Ok, so the settings on the frame buffer are a little confusing but then your settings don’t make sense to me. Here is the javadoc for set gamma:
public void setGammaCorrection(boolean gammaCorrection)
Enable or disable gamma correction. If enabled, the main framebuffer
will be configured for sRGB colors, and sRGB images will be linearized.
Gamma correction requires a GPU that supports
GL_ARB_framebuffer_sRGB; otherwise this setting will be ignored.
The idea is that lighting cannot be properly interpolated in sRGB space… but most textures will be in sRGB space. So when you put JME into “gamma correction” mode, it will convert textures from sRGB to linear for the shaders, the shaders can do all of their math linearly, then the final image will be converted back to sRGB for display.
My understanding is that in sRGB space someColor * 0.5 is not really ‘half as bright’ but in linear space it is. So colors get converted to linear space so that color * 0.5 is “half as bright” and then get converted back to sRGB for the display.
I think “gamma correction” is so far overloaded of a term that it really was a poor choice for naming an app setting. Even if it’s “technically correct”.
BUT back on topic, I suppose if you are going to be treating the main framebuffer as linear anywhere in the process beyond the initial shading that the setMainFrameBufferSrgb(false) could make sense… but then somewhere at the end the app would have to convert back to sRGB or things get screwed up.
UNLESS, (as is most likely) JME is merely using that flag to control how the final frame buffer is displayed in the end. (I say most likely because I think the post processors get to still operate in linear space as well… which implies the conversion back to srgb must be very late.)
That’s right. PapaSpace uses a color correction filter near the end of the filter chain which is doing the final correction, including gamma, HDR, etc.
Alright here is the result of the gamma investigation.
All the docs i have found say that if srgb framebuffers are supported by your machine you should use them for the final framebuffer. Input color textures have to be linearized.
Now, if you disable srgb on the main framebuffer with the code apollo posted you have to manually gamma correct at some point. (I think it should also be the last operation regarding color manipulation)
//Gamma is kind of defined as 2.2
srgbColor= pow(linearColor, vec3(1.0 / gamma));
The results are nearly the same when using the above code with 2.2 and when using srgb mode.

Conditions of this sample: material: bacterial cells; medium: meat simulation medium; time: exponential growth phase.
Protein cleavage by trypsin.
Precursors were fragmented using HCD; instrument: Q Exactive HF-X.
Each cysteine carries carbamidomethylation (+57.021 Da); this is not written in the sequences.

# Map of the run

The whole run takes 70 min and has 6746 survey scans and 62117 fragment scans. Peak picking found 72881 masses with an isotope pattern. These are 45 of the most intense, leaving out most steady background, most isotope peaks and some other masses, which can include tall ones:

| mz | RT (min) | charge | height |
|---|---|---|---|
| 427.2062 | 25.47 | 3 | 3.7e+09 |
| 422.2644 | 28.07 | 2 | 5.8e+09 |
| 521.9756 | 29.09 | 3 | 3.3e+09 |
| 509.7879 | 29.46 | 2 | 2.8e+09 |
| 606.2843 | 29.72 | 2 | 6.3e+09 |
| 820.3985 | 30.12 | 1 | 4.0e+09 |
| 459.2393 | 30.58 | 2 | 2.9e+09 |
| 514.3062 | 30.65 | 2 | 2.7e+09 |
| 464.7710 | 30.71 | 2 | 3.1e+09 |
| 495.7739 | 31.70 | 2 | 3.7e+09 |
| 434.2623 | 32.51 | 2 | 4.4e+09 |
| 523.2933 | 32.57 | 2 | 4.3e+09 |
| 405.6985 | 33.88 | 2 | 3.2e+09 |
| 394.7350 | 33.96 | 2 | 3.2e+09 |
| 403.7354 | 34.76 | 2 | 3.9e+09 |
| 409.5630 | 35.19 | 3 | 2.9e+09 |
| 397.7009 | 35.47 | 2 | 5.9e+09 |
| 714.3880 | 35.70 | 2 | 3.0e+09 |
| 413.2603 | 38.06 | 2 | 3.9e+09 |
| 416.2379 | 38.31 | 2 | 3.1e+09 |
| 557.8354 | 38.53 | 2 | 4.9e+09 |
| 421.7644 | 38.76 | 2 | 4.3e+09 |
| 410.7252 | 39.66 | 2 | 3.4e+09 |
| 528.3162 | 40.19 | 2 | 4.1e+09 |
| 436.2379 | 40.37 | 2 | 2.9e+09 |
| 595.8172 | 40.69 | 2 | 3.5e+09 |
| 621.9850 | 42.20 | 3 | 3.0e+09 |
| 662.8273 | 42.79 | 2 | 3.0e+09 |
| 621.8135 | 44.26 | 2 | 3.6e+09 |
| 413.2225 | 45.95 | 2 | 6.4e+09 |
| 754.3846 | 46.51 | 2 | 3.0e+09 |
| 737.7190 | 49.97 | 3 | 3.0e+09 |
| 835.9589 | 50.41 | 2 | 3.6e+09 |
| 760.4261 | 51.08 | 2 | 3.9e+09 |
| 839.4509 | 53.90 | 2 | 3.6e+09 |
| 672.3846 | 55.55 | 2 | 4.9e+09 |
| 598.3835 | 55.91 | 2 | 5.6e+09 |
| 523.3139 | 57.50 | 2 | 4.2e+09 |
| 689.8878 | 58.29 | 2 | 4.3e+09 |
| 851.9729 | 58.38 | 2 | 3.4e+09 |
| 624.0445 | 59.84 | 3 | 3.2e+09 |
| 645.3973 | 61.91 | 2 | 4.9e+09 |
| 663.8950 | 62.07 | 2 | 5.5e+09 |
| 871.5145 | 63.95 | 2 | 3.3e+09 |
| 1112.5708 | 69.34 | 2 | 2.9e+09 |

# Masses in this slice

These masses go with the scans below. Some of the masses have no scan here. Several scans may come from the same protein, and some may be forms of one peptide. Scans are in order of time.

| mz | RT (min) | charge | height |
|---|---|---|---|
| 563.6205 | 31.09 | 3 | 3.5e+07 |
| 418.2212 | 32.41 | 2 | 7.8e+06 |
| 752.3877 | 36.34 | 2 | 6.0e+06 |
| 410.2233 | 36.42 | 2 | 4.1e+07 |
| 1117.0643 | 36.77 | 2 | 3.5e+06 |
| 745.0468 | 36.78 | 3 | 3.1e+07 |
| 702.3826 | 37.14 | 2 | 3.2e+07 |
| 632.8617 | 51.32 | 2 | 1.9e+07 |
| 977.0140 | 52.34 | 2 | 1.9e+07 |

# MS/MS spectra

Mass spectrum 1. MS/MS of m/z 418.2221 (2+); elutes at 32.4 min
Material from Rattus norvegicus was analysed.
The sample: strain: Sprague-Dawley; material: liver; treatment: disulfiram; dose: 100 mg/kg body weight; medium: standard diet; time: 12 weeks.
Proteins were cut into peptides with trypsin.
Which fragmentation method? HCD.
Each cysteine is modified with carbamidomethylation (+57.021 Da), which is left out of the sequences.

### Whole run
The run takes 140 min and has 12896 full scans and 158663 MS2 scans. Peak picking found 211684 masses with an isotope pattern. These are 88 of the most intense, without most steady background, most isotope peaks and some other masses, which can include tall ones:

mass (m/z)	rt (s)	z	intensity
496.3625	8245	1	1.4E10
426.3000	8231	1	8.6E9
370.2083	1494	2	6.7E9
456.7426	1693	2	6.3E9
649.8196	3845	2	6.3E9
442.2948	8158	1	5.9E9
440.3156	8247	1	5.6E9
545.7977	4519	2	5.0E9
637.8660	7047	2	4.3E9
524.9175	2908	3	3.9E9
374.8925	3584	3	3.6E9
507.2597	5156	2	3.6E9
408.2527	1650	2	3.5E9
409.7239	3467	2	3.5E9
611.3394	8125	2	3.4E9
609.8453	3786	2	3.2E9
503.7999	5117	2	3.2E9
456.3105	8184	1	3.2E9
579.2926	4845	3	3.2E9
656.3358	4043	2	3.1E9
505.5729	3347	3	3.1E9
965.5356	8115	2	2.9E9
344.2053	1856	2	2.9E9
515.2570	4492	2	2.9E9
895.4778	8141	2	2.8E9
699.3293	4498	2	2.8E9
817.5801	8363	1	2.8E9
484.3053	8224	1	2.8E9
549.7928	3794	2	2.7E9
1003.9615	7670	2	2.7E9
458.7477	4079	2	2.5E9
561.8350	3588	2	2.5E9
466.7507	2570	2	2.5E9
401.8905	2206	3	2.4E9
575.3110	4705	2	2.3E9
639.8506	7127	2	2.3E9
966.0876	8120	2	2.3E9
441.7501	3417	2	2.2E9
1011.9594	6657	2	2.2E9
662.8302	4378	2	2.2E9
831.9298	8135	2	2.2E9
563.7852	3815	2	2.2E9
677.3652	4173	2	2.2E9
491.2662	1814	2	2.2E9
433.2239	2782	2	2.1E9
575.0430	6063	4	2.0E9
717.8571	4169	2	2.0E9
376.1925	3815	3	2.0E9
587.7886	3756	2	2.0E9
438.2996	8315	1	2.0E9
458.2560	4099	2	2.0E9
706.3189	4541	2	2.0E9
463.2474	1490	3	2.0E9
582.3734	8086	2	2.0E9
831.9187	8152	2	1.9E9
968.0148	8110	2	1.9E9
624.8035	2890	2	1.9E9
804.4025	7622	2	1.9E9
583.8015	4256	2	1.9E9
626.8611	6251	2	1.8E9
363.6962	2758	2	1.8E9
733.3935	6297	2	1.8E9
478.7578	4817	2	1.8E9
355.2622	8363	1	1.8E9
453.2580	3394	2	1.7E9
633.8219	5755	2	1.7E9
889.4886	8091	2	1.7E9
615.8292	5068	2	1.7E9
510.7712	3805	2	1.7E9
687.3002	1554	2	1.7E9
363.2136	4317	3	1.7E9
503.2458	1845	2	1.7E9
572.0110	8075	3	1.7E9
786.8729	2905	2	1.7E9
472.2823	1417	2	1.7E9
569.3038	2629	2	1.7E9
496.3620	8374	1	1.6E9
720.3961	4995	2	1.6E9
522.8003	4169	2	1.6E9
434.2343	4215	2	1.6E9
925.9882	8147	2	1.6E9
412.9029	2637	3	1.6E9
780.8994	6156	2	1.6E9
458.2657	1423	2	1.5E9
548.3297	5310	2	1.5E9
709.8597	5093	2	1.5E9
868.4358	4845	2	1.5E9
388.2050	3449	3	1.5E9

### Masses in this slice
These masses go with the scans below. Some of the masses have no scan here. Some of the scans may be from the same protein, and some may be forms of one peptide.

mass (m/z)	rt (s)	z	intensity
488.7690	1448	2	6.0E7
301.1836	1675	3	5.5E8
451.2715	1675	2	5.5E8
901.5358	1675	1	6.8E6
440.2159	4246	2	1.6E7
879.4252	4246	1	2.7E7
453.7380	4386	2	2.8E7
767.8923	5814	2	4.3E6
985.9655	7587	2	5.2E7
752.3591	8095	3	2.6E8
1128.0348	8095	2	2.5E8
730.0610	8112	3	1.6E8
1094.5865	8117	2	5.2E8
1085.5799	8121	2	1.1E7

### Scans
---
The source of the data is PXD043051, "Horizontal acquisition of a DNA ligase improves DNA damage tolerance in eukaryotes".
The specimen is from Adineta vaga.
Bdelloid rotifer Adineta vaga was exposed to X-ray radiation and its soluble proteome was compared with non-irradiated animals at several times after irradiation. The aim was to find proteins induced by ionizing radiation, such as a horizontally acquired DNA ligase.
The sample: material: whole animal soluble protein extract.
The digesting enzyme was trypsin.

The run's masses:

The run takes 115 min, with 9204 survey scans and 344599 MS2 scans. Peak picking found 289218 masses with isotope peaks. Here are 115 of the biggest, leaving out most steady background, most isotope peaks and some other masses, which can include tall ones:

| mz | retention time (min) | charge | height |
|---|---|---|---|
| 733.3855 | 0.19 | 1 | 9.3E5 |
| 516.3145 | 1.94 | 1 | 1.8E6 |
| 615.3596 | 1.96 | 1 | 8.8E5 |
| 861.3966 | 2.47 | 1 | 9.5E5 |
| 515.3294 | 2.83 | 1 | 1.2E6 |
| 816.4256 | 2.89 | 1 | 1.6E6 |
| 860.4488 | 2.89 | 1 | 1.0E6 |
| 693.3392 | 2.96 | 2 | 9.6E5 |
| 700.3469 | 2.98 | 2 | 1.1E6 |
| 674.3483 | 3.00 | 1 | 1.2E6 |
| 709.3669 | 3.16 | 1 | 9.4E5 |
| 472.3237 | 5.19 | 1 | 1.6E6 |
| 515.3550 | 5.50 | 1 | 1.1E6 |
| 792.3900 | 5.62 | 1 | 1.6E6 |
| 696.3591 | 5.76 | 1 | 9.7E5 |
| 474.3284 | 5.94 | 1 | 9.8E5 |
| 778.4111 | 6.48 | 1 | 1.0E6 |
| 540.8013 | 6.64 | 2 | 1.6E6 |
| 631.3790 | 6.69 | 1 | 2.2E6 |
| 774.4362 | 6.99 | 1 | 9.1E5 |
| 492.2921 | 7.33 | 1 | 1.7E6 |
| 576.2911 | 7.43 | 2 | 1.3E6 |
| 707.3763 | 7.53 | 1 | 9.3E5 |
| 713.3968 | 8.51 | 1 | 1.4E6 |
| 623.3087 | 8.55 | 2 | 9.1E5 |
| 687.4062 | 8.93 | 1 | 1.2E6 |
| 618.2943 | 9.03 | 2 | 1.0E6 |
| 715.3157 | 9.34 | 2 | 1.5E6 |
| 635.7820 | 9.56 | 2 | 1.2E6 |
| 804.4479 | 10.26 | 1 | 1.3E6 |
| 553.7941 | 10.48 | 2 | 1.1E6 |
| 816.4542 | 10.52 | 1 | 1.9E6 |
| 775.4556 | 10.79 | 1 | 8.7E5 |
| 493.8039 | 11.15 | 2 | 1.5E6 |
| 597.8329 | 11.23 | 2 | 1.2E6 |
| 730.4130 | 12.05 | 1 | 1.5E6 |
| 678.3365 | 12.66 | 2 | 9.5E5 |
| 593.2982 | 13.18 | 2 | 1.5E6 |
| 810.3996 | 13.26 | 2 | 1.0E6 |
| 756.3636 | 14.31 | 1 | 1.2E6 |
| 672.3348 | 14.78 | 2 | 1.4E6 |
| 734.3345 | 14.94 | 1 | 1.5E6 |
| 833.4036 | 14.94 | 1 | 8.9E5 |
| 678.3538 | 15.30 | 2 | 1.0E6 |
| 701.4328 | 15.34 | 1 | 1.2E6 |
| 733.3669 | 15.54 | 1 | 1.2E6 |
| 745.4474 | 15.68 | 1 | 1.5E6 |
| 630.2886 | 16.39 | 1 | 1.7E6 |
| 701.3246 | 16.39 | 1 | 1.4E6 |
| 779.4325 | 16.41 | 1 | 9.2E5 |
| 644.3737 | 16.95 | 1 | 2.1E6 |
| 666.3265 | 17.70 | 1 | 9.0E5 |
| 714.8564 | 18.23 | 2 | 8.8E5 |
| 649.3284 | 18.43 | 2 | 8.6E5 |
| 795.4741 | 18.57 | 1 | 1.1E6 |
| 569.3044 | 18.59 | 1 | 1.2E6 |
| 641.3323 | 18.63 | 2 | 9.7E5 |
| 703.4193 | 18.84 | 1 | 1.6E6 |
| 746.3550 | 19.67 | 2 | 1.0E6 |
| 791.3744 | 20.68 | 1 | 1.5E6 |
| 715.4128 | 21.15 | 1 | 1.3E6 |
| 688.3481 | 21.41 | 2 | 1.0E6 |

At the same time different monitors output color differently so it is suggested to allow the use to gamma correct for the monitor.
For me, i go the route of using srgb mode and offer gamma correction for the monitor as part of the final hdr conversion pass. I opt for that route simply because if a user does decide to not add the final post processors the result will still be somewhat correct.
Still not really happy with the directional shadows. I am still wasting lots of precision and space in the shadowmap. (at least 1/2 of the space and god know how much precision).
But i got the basics working and have cascading shadow maps.
Turns out i might have dismissed better solutions but i was testing against a directionallight without having a light direction set. The default value is is (0,-1,0) and that **cks up the Camera.lookAtDirection(LightDirection,Unit.Y)
You can clearly see the transition for on to the next shadowmap in the roof shadow.
At least now i know that i have the shaders working. It was quite interesting since i am using a single shadow map and redraw for each cascade layer. I had to make sure that already shadowed areas do not get shadowed again.
Made some progress in the last days.
- Found a dirty hack how to swap out materials. So there might be a “one line i want to try this the dirty way” utility function.
- Found a bug in the shadow checking. Fixing that allowed me to use pre blurred shadow maps and trough that the shadows have now smooth edges. To use the feature, set VSM_GF as shadow mode on the lights. Using VSM shadow mode still uses hard edges and unblurred shadow maps.
- The directional light shadows produce “not horrible” results, but the shadows wobbles a bit and is not nice.
Feature wise, i am going to give the materials a bit of love. PBR is complete, PBR terrain is next, and then the same for the BlinnPhong materials (Lighting and Terrain). With the 4 main shaders beeing feature and naming equal a one click solution is possible if you use only those materials.
Internally i changed shadow map generation from front face culling and positive depthbiasing to back face culling and negative depthbiasing. Peter pan seems to have gone completely and lightbleeding is also not visible in my playground. Much better then previous versions. Here are some shots to show whats possible if you have one motivated guy with access to high quality assets.
Light bleeding mostly gone
Small details, such as the poles are still lost in the directional light shadows
Shadows seems to align properly
IMHO artists should always make stuff solid. Only because you cannot see the door from behind does not imply you never have to render the door from behind.
Great job @zzuegg! Keep it up and update us on your progress.